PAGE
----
‘Top 10 Tips’ for Idaho judges

At the recent 2008 Idaho Judicial Conference, more than 100 Idaho judges from around the state participated in a session on media/court issues, ranging from cameras in the courtroom to access to court records to handling high-visibility cases.

As part of the program, Betsy Russell, president of IDOG and president of the Idaho Press Club, and Marc Johnson, former reporter, former chief of staff for Gov. Cecil Andrus and now with Gallatin Public Affairs, presented a list of “Top 10 Tips” for judges to keep in mind when dealing with reporters. Here they are:

10) Always, always return a call from a reporter

9) Understand deadlines

8) Give cameras in the courtroom a try – in Idaho it’s been a great success and leads to greater public understanding

7) Be willing to explain, educate and inform – some reporters need it and you can offer it

6) If you can’t comment, direct the reporter to someone who might comment

5) Point reporters to the Media Guide and use it yourself

4) Courts and court records need to be open – exceptions should be rare and subject to established procedures

3) Know the rules – when talking to a reporter you are always on the record unless you both agree otherwise in advance

2) Campaigns are news – even for judges. Expect and answer questions.

And the No. 1 tip for judges to keep in mind when dealing with reporters:

1. It’s not an accident that it is the “First” Amendment – think “first” before sealing a document or closing a proceeding.

The presentation was well-received, and the judges were thoughtful, engaged and constructive in their comments and questions. In addition to the “Top 10 Tips,” the panel included a discussion of the Idaho State Judiciary Media Guide, an online guide that includes extensive information for reporters about how Idaho’s court system works, how to submit a Cameras in the Courtroom request, which records are open and how to get them, etc.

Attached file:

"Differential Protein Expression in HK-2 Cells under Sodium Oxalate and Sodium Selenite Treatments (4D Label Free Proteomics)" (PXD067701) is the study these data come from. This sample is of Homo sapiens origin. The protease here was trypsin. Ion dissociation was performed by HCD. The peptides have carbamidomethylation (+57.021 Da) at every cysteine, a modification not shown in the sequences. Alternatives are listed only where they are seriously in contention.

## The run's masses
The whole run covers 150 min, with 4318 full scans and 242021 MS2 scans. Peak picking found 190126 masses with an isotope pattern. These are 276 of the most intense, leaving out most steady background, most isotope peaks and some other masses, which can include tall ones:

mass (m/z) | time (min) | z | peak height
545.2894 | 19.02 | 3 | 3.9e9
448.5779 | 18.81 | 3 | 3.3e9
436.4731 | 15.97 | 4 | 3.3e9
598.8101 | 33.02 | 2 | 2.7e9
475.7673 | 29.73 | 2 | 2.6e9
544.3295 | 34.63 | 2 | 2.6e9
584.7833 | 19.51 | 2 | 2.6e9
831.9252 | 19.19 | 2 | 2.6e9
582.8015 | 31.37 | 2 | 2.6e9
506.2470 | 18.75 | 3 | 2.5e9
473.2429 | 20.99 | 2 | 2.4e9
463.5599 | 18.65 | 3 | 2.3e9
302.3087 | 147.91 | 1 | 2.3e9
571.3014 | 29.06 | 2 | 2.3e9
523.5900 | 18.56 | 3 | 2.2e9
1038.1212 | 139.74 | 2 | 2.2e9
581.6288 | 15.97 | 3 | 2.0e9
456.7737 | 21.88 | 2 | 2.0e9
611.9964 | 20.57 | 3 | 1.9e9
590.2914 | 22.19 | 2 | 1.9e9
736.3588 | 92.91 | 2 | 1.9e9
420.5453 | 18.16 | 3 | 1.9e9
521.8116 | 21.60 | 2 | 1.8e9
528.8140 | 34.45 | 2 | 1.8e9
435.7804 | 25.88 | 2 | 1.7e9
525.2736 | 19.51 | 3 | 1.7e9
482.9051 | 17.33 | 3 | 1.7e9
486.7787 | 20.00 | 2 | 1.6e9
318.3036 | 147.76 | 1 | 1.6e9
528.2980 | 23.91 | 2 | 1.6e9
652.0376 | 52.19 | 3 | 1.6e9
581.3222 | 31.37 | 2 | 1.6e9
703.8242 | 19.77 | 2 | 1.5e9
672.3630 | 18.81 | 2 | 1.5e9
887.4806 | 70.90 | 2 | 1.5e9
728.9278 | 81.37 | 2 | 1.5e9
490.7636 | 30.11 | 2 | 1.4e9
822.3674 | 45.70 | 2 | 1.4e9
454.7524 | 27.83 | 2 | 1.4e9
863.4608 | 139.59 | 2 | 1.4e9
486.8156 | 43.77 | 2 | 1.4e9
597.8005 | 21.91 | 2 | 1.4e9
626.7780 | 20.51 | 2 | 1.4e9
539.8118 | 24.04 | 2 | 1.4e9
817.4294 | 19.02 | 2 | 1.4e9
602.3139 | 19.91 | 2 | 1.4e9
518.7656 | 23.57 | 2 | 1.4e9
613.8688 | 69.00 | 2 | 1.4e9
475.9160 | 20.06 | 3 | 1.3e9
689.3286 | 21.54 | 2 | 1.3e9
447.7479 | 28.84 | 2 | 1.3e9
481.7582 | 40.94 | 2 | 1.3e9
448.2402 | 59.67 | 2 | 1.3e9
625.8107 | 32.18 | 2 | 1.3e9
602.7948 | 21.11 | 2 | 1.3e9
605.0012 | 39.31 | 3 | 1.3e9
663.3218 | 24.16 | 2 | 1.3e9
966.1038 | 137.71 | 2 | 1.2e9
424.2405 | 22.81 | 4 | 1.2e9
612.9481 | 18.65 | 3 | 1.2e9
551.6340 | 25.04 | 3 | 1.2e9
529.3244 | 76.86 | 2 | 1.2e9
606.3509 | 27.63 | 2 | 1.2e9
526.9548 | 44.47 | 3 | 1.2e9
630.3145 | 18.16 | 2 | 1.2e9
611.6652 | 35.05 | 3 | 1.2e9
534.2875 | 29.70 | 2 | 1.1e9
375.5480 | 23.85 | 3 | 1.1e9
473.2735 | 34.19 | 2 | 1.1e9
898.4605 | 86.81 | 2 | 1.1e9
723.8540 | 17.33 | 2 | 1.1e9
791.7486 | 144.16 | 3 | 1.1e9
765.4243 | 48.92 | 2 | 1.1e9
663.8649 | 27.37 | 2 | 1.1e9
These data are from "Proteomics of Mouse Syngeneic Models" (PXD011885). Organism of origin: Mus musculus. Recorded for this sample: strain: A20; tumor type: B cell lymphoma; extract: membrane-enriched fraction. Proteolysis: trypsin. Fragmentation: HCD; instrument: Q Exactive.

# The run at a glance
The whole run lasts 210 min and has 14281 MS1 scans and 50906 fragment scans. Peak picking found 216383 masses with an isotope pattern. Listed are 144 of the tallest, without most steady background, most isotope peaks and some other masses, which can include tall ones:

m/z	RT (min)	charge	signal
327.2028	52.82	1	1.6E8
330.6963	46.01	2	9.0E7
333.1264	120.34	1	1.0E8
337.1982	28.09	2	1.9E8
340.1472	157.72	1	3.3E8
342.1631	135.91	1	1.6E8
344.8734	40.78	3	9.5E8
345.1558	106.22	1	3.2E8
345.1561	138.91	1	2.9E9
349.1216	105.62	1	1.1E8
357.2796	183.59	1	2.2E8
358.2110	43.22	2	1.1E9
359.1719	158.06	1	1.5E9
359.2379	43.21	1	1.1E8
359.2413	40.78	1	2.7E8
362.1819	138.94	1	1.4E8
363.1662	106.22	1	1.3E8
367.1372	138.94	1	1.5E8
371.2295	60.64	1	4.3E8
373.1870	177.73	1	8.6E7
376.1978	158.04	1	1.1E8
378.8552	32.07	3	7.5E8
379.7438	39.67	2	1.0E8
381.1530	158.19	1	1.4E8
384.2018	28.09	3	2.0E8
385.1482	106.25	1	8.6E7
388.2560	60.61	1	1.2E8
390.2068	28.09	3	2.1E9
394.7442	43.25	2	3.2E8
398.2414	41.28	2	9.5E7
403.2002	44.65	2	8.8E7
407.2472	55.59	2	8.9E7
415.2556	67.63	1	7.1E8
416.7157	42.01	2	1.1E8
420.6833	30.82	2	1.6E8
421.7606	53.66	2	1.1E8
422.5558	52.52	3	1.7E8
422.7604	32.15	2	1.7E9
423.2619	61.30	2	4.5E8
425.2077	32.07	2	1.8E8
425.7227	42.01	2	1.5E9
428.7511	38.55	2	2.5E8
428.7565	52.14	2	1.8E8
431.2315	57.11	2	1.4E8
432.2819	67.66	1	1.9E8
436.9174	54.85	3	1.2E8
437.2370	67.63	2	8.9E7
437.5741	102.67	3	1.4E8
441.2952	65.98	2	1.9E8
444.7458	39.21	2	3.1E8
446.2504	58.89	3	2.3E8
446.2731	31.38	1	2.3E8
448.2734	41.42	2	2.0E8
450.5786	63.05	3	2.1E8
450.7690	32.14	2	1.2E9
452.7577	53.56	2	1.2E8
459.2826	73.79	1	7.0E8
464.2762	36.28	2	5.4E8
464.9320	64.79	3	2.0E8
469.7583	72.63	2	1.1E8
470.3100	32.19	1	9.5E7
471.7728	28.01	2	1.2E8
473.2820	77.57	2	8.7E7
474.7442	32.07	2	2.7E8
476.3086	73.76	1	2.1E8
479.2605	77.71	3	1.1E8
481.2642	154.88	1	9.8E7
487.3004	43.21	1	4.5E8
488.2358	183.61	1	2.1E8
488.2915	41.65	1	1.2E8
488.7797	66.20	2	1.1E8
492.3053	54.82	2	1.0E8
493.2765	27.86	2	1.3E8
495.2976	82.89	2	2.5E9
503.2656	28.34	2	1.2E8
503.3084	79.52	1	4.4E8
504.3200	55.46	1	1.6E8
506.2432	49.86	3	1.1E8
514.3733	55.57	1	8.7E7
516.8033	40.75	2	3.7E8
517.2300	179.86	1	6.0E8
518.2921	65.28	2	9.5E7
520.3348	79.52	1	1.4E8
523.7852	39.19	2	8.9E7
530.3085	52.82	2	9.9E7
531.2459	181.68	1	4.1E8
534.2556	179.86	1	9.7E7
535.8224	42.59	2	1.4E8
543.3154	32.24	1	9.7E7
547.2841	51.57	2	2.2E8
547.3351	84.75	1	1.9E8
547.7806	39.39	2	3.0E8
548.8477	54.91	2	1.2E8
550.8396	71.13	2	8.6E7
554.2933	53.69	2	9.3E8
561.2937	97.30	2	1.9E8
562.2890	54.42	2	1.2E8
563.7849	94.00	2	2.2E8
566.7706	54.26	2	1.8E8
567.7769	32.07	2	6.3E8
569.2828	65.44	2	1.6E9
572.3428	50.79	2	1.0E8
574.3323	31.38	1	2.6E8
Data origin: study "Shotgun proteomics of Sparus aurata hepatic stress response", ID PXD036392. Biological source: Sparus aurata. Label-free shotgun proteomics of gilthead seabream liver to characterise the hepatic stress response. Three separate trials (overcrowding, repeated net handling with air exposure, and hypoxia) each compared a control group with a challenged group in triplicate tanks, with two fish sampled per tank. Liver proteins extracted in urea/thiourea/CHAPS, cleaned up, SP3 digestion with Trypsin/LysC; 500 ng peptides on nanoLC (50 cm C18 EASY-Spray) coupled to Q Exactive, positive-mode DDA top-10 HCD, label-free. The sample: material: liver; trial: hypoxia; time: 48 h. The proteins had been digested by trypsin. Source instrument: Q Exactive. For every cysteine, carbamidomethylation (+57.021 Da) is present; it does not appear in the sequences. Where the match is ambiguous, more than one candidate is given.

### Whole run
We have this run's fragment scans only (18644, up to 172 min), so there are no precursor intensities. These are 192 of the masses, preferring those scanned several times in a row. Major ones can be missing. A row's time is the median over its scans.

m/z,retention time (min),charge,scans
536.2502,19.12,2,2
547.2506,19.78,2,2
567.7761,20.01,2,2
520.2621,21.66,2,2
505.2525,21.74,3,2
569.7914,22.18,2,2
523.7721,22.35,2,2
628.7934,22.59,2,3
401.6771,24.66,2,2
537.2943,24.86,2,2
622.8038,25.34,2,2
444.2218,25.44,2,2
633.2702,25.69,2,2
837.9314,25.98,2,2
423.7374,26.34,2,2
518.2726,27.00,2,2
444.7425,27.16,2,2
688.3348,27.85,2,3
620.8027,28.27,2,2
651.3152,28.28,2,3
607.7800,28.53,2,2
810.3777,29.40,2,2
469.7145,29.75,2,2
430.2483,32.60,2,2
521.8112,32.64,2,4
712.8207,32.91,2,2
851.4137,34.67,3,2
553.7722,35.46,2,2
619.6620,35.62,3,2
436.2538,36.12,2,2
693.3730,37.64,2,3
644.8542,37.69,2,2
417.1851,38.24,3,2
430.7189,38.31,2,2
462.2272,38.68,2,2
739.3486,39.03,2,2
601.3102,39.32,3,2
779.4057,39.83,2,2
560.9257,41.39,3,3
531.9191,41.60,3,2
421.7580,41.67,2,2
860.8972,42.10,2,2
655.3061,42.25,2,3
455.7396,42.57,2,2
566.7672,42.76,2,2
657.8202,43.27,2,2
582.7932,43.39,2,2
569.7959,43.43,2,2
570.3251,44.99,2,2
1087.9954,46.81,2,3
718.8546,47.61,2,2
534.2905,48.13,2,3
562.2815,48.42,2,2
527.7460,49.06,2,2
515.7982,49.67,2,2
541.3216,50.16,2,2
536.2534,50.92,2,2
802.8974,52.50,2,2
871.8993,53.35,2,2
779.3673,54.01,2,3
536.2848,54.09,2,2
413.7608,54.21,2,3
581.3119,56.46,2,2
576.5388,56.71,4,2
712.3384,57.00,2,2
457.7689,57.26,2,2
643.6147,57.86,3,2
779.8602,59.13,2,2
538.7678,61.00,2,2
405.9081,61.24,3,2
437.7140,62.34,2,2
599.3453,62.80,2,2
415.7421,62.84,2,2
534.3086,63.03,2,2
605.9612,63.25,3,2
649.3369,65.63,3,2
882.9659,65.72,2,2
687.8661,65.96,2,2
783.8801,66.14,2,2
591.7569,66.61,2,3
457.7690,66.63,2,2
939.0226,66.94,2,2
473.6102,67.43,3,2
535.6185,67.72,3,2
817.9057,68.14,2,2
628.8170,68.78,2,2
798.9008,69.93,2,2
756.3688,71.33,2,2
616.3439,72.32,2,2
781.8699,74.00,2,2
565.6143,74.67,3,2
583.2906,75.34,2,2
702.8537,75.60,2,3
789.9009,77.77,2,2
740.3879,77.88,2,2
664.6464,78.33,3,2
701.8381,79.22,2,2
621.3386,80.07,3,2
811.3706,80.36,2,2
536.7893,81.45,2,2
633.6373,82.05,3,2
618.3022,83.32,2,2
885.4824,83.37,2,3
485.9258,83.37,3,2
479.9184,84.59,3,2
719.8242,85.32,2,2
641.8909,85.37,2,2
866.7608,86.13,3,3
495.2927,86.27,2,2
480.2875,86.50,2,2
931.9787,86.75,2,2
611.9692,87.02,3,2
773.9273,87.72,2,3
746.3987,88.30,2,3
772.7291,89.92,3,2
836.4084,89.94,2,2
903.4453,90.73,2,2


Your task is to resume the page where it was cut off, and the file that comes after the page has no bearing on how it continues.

The media guide, as Judge Ralph Savage told the assembled members of the judiciary, also can be highly useful for judges, with such features as tips from other states on how to handle high-visibility cases and successfully coordinate plans to meet the needs of the media. The presentation also included the airing and discussion of taped “interviews” Johnson conducted with three Idaho judges, playing the role of an aggressive reporter as each was put on the spot to respond to a fictitious, but likely, scenario.

Other members of the panel included Trial Court Administrator Burt Butler, who discussed cameras in the courtroom and other media issues, and Judge Jeff Brudie, who discussed recent changes to Rule 32, the rule that governs when court records can be sealed. The rule strictly limits the circumstances under which records can be sealed, but the change allows a temporary sealing to preserve the right to a fair trial, such as when a confession is sealed prior to jury selection. Those documents then would be unsealed when that’s no longer an issue, such as once jury selection is completed.

Check out the Idaho State Judiciary Media Guide online at http://www.isc.idaho.gov/mguide/.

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